Here’s Sotheby’s take on their £3m Scottish sale which had few runaway surprises but still was able to continue breathing life into the category:Continue Reading
- ‘Flowers and Fruit’ by Samuel Peploe which sold for £512,800
- ‘The Artist’s Drawing Room’ by Francis Cadell which made £400,800 making it the second highest Cadell to be sold at auction.
- John Fergusson’s `At the Milliner’s Paris’ was sold for £222,000.
- In all seven painting made over £100,000.
Bonham’s is holding a sale of art works by John Campbell Mitchell with 52 pieces valued at £30,000. Mitchell’s artwork has hung in his Scottish home since his death in 1922, according to the BBC.
He built a collection of works by his friends and contemporaries such as Charles Mackie, Robert Noble and artist Robert Burns, whose work also feature in the sale. Chris Brickley, head of pictures for Bonhams Scotland, said: “Mitchell is one of Scotland’s more original landscape painters, exhibiting prolifically from 1886 until his death in 1922. “He is a classic example of a British Impressionism artist working en plein air to produce light, atmospheric oils with big skies. His favoured sketching grounds included his home turf of the Argyll coast, Dumfriesshire and Moray.”Continue Reading
Sotheby’s annual Scottish sale has moved from August in Gleneagles to September in London with 152 lots estimated at around £2.4m:
Opening the sale is a strong group of works by the Glasgow Boys. Esteemed by collectors and academics alike, the artists are enjoying a renaissance, as witnessed by a retrospective currently on view at the Kelvingrove Art Gallery and Museum, Glasgow, soon to relocate to the Royal Academy in London. These young Scottish artists came to prominence in the mid-1880s and very quickly established a distinct and influential presence on the Scottish arts scene. They were avidly supported by the new collectors created by Glasgow’s burgeoning economy. Never a formal group, the Glasgow Boys were often identified as such, no doubt arising from their shared confrontation of the conventional Scottish arts establishment. Overshadowed by the Colourist Group, these artists are at the helm of a full scale revival of interest and the works on offer in Sotheby’s sale will further strengthen their appeal.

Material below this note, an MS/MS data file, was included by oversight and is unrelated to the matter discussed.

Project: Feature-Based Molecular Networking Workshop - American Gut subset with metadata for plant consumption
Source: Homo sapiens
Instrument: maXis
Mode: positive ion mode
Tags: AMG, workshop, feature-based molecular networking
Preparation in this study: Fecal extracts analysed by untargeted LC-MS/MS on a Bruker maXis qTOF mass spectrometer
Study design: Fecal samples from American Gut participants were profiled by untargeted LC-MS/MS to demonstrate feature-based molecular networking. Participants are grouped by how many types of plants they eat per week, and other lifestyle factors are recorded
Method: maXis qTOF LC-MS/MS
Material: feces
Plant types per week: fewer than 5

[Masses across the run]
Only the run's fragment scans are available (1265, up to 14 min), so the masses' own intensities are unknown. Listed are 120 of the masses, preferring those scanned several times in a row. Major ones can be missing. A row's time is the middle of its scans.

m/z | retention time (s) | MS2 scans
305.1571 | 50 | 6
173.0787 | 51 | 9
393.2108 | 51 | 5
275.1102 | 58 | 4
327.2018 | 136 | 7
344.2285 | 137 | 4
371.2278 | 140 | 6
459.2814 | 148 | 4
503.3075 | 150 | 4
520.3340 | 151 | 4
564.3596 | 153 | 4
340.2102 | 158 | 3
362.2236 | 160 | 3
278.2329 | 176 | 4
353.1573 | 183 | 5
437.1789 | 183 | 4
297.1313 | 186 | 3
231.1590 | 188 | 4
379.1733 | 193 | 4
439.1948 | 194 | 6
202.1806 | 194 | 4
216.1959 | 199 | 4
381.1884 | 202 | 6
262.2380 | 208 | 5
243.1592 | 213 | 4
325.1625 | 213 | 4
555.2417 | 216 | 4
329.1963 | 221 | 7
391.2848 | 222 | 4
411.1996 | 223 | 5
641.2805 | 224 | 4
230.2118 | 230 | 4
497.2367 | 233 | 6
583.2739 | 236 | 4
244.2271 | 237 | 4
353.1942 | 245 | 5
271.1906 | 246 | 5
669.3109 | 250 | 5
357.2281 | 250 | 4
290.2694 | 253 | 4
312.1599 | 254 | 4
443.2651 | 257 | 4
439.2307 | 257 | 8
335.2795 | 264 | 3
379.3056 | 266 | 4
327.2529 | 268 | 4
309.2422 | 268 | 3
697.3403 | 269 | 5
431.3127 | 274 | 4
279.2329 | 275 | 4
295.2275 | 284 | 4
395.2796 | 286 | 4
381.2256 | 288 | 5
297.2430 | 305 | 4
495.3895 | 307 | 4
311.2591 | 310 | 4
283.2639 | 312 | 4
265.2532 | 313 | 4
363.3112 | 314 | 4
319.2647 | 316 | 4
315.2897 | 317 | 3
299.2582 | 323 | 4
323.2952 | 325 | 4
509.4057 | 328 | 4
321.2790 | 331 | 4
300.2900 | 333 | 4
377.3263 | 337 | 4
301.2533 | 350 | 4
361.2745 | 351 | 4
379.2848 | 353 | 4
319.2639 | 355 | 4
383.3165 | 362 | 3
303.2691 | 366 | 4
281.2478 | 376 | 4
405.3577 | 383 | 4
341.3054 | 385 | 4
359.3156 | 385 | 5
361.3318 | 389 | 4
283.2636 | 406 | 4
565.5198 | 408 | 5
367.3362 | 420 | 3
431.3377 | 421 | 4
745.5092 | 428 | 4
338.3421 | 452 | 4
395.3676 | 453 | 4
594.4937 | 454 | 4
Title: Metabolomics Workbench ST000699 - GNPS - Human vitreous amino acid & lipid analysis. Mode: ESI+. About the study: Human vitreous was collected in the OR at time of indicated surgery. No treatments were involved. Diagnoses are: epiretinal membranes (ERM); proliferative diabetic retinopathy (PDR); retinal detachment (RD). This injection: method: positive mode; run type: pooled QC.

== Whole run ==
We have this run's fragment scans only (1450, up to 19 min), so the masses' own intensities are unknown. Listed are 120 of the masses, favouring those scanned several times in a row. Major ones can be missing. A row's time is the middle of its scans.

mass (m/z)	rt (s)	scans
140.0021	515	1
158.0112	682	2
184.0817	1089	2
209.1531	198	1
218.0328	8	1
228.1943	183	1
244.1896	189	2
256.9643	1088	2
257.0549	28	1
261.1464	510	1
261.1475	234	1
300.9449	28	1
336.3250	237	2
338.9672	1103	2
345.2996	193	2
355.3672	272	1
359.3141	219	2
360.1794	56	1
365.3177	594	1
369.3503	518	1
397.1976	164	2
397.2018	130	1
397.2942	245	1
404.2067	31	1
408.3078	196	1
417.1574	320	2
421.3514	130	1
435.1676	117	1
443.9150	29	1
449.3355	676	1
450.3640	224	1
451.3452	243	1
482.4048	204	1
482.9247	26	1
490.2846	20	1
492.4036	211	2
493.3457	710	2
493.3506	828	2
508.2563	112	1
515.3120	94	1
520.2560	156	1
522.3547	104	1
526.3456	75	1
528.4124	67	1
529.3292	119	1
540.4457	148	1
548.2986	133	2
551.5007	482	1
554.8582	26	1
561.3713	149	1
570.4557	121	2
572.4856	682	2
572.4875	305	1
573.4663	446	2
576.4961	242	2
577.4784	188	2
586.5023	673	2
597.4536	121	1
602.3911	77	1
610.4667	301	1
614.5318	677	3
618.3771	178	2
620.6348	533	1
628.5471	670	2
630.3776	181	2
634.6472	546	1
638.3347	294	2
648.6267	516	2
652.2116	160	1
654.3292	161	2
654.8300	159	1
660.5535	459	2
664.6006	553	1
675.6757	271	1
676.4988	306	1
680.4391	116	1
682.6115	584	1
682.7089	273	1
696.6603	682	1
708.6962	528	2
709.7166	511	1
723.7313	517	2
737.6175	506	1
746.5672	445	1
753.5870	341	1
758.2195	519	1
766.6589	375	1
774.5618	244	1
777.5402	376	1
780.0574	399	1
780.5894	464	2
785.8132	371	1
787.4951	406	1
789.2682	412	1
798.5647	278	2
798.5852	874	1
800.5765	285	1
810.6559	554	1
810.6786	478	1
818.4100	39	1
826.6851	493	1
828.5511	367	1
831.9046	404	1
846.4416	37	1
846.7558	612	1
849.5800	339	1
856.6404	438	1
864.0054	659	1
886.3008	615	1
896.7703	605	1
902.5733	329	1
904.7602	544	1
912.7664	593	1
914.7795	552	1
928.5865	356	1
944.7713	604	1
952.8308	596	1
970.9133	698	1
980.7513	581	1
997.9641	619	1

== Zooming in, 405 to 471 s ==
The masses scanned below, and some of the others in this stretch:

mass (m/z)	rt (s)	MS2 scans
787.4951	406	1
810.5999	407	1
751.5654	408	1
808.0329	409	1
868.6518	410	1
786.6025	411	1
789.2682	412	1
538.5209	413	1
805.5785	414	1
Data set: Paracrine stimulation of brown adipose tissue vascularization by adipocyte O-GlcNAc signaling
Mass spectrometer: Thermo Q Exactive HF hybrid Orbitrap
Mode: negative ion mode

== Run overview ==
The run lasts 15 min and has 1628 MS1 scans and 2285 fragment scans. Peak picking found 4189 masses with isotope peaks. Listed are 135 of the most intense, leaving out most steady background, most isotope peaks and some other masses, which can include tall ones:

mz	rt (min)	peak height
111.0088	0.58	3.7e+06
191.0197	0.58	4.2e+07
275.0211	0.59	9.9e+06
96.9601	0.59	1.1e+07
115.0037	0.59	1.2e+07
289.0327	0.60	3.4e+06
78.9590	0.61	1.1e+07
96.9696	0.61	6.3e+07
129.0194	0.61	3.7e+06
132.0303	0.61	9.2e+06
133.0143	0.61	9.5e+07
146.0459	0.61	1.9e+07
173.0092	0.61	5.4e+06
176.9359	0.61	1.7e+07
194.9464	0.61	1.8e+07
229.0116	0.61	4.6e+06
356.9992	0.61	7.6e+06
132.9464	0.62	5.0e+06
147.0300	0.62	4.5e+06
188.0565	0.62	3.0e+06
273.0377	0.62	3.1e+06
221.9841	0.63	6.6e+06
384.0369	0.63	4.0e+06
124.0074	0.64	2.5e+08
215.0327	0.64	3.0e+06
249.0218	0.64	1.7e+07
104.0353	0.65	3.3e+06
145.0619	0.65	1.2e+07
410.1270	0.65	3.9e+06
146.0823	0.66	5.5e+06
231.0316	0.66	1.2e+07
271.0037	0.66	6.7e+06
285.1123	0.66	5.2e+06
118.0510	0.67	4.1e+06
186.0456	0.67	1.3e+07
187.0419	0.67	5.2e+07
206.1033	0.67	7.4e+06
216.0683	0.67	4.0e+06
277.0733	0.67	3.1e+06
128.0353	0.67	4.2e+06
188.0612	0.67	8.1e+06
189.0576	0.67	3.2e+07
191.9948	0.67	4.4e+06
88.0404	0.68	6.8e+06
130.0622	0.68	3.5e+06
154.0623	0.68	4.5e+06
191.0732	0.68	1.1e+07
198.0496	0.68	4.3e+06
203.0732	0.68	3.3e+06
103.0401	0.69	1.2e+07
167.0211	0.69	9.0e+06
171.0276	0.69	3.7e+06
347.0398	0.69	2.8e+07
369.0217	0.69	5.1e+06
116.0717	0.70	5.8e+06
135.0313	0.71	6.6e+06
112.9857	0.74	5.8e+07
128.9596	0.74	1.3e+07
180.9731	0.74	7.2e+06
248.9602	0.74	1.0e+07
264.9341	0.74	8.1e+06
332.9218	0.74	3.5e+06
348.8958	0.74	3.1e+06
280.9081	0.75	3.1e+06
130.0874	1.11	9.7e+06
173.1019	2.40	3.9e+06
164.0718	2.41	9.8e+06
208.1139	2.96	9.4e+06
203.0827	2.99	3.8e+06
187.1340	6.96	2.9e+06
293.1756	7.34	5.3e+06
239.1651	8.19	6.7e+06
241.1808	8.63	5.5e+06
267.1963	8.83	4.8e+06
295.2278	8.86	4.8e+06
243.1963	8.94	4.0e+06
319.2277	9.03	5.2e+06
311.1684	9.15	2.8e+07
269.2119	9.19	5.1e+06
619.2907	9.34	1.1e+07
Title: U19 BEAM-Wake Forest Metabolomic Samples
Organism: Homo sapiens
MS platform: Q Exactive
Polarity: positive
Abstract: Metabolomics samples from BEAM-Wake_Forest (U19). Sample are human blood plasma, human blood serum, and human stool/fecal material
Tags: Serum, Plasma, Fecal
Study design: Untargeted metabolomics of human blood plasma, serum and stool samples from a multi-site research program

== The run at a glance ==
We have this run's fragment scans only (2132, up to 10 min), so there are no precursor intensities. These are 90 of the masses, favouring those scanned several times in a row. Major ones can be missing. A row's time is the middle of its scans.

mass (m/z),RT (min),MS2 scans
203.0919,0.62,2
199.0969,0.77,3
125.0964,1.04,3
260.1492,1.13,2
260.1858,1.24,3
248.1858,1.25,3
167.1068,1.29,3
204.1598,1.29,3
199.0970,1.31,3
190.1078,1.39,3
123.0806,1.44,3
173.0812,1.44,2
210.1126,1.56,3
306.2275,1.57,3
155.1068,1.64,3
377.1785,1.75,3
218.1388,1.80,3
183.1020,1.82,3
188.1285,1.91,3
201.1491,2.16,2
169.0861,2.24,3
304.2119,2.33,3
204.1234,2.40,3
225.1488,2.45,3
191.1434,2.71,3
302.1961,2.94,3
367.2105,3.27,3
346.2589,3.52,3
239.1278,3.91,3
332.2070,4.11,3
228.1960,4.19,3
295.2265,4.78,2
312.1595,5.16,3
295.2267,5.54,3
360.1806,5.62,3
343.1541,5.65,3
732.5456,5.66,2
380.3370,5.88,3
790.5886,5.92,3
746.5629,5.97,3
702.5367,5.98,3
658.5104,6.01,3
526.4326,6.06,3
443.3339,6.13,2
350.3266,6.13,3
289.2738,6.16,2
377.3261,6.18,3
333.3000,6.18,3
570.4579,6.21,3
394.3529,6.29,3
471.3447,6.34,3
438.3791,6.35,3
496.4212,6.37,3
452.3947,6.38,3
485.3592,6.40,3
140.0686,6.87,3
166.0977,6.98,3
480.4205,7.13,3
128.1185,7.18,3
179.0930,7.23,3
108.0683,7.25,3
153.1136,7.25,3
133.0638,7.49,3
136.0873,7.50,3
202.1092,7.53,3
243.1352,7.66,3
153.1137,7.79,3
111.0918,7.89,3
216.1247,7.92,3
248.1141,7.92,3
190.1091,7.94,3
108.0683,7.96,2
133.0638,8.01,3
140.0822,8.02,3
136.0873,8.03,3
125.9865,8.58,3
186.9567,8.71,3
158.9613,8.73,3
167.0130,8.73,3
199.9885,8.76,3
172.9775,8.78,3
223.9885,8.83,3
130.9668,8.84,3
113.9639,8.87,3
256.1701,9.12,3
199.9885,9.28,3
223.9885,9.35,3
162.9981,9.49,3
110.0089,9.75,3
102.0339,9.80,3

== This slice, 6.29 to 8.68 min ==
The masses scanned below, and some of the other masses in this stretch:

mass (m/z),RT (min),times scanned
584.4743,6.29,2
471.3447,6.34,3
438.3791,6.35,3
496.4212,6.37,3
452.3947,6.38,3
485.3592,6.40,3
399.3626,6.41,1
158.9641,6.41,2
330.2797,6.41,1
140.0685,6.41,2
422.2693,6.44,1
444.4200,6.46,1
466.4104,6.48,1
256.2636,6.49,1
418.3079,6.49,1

Sotheby’s Scottish sale was strong on Colourists and weak on Vettriano. Here are some highlights:
The Scotsman is proud that the rebound in the art market is bringing works of the Scottish Colourists onto the market:
Sotheby’s expects its sale of Scottish pictures to bring in more than £2.3 million. Peploe’s striking Tulips, from 1912, valued at £300,000-£500,000, goes on show with the other works in Edinburgh before heading to London for the 22 April auction. Two pictures in the Sotheby’s sale are Colourist works that have been passed down through several generations and are only now going on sale. FCB Cadell’s bright and breezy Florian Café, Venice, estimated to fetch £100,000-£150,000, is being sold by the great-grandson of one of the painter’s leading patrons. George Leslie Hunter’s work Chrysanthemums, estimated at £200,000-£300,000, is another family heirloom.
Colin Gleadell recounts the end of an era as Sotheby’s abandons its Scottish Pictures sale at Gleneagles Hotel, once the highlight of the August season and grand romp for guests and buyers. Sotheby’s will still sell Scottish art–mostly the Colourists and Jack Vettriano–in a £4 million sale scheduled for September in Edinburgh. Christie’s has exited the field altogether.
The changes now appear to leave the field open for Bonhams to take the reins. In its plush new salerooms in Queen Street, Bonhams goes into its 10th successive year of Scottish sales in Edinburgh from August 18-21, with nine sales and more than 1,000 lots from silver, glass, and whisky, to books, guns, furniture and pictures, estimated to fetch in the region of £1 million.Continue Reading